Andrew Drake is a partner in the Family Business Unit at Boodle Hatfield Solicitors.
Young family members sometimes find themselves with a significant shareholding in a family business which does not employ them and in which they have little interest. What are the implications for the business and for other members of the family if they wish to exit? Andrew Drake explains
As any successful family business develops, there are two particular areas of growth: the value of the equity in the business and the size of the family. It is often said that the family grows faster than the business. A business founded by, say, three brothers, each of whom has a large family, can quickly become by the third generation a business owned by a very 'wide' family, with inevitably not all members of that family working in the business.
Some younger family members may inherit shares in the business but may not necessarily inherit the quiet acceptance of their elders of having all their wealth tied up in the business. If the business has been extremely successful, the increasing value of their shares may tempt them to sell and invest the proceeds elsewhere, particularly if they are not employed in the business. Also, as the family grows the possibility increases of a family member bequeathing his or her shareholding on death to a non-family member.
How does a business which wants to keep everything strictly within the family guard against this, particularly if a number of family members want to sell at the same time or the member wishing to sell, or the member bequeathing his shares, owns a substantial shareholding?
Trusts for subsequent generations
Should the family arrange matters so that this problem never occurs in the first place, by the older generation placing their shareholdings in trust for subsequent generations? There could be provisions in the trust documents authorising the trustees to retain the shares in the business and protecting against the possibility of beneficiaries breaking up the trust. Trusts can also be drafted to guard against an improvident beneficiary dissipating his or her share of the assets, or to give the trustees power to revoke beneficiaries' interests, or indeed to leave all decisions about payments of income or capital completely to the discretion of the trustees.
Take a closer look at the dividend policy
A younger member of the family who is not employed in the business is much more likely to be dissatisfied with dividend yield, particularly if he or she is not well paid by his or her position outside the business. Could the dividend yield be improved or will this prejudice any planned reinvestment programme? If there is scope for paying more dividends there may be merit in a share reorganisation, for example to create cumulative preference shares conferring an income stream but no voting rights (and with capital rights on a liquidation being limited to the amounts paid up on them). These could be issued to family members who do not work in the business, with both those new shares and existing ordinary shares (carrying normal dividends and all the voting rights) being issued to those who are involved with it.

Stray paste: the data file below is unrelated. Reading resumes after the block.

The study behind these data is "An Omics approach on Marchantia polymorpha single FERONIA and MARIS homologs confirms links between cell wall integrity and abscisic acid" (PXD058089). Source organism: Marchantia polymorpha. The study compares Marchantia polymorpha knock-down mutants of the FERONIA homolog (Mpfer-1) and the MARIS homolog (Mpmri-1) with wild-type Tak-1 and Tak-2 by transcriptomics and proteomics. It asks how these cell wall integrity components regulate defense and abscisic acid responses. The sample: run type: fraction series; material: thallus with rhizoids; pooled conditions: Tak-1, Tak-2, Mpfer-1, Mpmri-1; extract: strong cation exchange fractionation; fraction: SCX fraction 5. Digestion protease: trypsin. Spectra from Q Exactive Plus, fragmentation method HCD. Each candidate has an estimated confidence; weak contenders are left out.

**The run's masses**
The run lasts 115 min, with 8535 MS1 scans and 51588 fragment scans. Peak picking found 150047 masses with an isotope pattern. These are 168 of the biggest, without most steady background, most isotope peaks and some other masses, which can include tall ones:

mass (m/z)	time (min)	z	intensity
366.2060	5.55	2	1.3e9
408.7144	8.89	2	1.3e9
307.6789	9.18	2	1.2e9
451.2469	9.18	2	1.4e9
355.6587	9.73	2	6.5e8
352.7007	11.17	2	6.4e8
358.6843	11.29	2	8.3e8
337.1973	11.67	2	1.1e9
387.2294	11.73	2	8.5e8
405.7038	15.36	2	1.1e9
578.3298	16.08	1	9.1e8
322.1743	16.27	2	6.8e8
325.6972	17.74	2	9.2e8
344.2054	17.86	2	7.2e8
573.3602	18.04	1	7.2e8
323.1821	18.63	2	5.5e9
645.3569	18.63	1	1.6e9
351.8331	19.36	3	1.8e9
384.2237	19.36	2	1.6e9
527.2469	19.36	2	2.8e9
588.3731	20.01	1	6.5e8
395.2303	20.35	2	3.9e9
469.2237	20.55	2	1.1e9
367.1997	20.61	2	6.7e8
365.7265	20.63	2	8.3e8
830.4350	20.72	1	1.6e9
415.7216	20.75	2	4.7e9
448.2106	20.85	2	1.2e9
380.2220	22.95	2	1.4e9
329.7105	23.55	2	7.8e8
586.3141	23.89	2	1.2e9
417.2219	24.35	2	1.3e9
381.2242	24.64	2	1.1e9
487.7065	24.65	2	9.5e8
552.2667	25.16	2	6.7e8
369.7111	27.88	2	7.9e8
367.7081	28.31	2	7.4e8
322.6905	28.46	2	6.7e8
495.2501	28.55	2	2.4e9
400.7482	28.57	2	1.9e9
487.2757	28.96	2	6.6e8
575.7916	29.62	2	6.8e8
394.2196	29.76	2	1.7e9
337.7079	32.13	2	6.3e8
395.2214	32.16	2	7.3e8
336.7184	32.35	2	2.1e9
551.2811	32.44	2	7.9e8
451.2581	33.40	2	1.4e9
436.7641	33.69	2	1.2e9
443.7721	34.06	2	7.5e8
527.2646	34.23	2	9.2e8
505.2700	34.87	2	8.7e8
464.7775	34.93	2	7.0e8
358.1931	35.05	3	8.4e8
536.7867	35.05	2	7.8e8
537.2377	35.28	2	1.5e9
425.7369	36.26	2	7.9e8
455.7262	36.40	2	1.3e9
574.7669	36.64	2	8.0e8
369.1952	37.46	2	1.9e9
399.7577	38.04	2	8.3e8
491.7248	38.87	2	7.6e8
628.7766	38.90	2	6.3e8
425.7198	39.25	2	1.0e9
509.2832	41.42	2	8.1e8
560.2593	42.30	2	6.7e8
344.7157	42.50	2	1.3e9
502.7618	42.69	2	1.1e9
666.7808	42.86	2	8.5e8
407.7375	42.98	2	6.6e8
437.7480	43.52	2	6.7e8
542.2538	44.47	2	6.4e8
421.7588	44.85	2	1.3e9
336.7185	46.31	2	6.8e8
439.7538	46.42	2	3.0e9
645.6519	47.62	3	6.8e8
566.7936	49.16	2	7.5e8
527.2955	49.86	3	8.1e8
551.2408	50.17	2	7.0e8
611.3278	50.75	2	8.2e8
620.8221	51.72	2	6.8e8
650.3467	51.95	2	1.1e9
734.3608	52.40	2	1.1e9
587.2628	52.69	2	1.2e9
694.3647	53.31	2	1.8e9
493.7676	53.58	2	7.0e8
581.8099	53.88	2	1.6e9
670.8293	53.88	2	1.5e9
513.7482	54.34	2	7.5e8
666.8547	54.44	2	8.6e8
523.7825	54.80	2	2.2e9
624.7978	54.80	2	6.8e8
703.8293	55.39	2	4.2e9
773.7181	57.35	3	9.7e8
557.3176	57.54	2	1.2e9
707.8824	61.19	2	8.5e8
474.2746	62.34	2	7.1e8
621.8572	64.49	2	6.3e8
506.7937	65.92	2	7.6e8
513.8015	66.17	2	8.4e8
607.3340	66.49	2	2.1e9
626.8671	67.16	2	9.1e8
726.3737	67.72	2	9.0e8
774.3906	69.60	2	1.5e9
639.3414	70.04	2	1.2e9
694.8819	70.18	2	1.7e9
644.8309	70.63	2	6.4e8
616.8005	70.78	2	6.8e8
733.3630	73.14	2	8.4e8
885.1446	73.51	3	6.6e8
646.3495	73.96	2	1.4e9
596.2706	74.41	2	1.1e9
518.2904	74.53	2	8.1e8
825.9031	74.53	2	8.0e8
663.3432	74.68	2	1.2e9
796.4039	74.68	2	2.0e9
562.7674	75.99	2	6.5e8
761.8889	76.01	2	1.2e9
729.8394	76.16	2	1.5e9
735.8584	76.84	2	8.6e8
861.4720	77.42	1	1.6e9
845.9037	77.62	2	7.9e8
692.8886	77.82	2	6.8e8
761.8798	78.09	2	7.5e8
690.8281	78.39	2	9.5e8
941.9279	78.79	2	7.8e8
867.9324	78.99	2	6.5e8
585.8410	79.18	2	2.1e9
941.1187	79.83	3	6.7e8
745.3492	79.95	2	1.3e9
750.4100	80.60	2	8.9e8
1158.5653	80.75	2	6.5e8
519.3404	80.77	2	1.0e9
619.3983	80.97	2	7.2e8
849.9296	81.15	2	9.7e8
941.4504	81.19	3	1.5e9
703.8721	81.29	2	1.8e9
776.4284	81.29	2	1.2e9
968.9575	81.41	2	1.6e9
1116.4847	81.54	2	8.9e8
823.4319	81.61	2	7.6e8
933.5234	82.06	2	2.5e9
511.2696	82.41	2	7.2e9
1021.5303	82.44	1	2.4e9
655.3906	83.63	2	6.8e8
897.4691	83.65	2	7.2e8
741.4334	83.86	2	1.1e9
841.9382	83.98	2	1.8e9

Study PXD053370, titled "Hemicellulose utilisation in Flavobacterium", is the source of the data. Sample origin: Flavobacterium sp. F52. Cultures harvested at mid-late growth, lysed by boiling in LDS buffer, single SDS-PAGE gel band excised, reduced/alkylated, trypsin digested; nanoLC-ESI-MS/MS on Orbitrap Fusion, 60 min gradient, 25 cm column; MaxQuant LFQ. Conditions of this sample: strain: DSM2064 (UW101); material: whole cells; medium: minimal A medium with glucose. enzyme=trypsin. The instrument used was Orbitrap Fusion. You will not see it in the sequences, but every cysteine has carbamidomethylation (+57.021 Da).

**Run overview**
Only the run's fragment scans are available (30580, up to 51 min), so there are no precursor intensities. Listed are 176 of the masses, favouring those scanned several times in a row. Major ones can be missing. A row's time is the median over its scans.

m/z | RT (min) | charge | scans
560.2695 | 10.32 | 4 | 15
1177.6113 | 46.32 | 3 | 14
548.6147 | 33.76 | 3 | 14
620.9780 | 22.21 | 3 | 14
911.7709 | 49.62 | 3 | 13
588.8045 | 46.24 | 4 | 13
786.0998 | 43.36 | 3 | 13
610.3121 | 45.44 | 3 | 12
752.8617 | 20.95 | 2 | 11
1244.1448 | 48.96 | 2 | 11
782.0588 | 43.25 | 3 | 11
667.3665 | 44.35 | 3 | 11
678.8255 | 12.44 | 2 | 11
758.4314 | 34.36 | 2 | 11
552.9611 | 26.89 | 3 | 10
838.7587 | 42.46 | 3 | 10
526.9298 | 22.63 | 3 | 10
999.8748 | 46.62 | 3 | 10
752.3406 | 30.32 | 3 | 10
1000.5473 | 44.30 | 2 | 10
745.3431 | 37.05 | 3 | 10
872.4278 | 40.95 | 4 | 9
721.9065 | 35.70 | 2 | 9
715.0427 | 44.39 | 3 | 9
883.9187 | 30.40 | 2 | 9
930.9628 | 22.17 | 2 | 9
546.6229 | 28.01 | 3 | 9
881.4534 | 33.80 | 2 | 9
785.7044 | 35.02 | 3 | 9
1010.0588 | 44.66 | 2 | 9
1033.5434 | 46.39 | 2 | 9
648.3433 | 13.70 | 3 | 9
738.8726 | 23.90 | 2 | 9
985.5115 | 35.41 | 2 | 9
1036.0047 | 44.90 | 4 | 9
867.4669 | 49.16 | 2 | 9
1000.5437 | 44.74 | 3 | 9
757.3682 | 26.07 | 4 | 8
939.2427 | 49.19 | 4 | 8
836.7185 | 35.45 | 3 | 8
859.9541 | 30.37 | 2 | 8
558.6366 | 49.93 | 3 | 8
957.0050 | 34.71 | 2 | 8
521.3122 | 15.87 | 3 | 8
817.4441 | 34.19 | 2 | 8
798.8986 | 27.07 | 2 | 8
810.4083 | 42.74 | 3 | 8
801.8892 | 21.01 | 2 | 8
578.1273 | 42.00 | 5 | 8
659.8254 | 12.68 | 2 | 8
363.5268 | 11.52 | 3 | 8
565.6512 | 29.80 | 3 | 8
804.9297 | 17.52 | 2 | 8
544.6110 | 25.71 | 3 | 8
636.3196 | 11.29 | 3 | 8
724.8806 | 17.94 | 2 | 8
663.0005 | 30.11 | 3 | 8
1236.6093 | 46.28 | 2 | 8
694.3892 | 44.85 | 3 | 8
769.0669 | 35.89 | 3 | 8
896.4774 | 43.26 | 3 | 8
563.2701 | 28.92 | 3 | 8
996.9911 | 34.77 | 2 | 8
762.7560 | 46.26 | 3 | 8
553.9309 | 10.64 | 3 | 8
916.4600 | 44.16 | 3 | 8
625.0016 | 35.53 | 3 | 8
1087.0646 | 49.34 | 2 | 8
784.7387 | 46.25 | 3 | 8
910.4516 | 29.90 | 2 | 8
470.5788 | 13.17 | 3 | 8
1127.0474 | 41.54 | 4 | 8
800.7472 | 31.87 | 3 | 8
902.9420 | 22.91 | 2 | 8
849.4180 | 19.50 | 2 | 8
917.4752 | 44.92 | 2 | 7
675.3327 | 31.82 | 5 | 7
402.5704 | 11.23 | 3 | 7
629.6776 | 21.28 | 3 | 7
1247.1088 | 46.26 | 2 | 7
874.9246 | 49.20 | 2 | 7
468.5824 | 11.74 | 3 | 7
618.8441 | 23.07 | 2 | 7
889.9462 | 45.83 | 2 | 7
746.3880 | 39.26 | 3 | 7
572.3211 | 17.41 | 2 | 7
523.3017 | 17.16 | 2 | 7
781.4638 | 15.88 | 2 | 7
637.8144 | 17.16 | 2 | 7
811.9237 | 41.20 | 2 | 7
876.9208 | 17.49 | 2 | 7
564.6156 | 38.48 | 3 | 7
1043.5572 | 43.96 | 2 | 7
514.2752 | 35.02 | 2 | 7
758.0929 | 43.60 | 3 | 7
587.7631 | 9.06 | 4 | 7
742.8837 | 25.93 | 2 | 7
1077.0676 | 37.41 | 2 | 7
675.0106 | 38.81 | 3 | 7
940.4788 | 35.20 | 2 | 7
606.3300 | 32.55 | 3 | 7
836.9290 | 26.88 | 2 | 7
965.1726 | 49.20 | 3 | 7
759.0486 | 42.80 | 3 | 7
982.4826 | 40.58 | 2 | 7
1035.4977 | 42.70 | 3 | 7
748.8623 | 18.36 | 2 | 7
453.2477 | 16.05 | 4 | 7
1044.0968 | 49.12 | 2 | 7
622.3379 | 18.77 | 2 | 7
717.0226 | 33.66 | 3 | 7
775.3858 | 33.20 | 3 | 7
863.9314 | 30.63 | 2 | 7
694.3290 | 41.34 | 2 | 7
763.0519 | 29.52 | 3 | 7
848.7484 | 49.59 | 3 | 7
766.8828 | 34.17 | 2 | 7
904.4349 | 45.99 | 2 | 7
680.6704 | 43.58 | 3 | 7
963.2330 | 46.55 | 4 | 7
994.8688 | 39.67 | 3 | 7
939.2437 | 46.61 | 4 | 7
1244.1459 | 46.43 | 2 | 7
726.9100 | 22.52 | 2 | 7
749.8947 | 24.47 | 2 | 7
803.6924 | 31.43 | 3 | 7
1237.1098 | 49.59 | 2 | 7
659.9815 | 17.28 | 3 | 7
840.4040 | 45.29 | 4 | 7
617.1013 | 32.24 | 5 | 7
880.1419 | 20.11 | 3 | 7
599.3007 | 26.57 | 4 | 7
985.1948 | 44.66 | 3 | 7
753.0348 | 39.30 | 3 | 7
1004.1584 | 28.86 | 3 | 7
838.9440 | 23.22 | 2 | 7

If equity in the business does pass to the younger members of the family and one or more of those members wants to sell (irrespective of dividend yield), restrictions on sale, or on the persons to whom a sale can be made, can of course, be put in place either in the constitutional documents of the company or in a shareholders agreement. Similar restrictions can be placed on the persons to whom shares can be transmitted on death.
Other members of the immediate family, followed by members of the wider family, can be given prior rights of refusal in relation to the shares which are being sold or bequeathed, but what if none of the family wishes to buy or, as is often more likely, other members of the family would like to buy, but cannot afford the purchase price? One possible 'half-way house' solution might be to place a ceiling or cap on the maximum number of shares which can be sold in any one financial year, in the hope that other members of the family will then be able to purchase a seller's shareholding in 'bite sized chunks' over a period of time.
Restrictions on transfer or transmission are fine but if the business is left with a frustrated shareholder who wants, but is not allowed to sell, this can be damaging for the business. So what are the options if family purchasers cannot be found?
Purchase by the company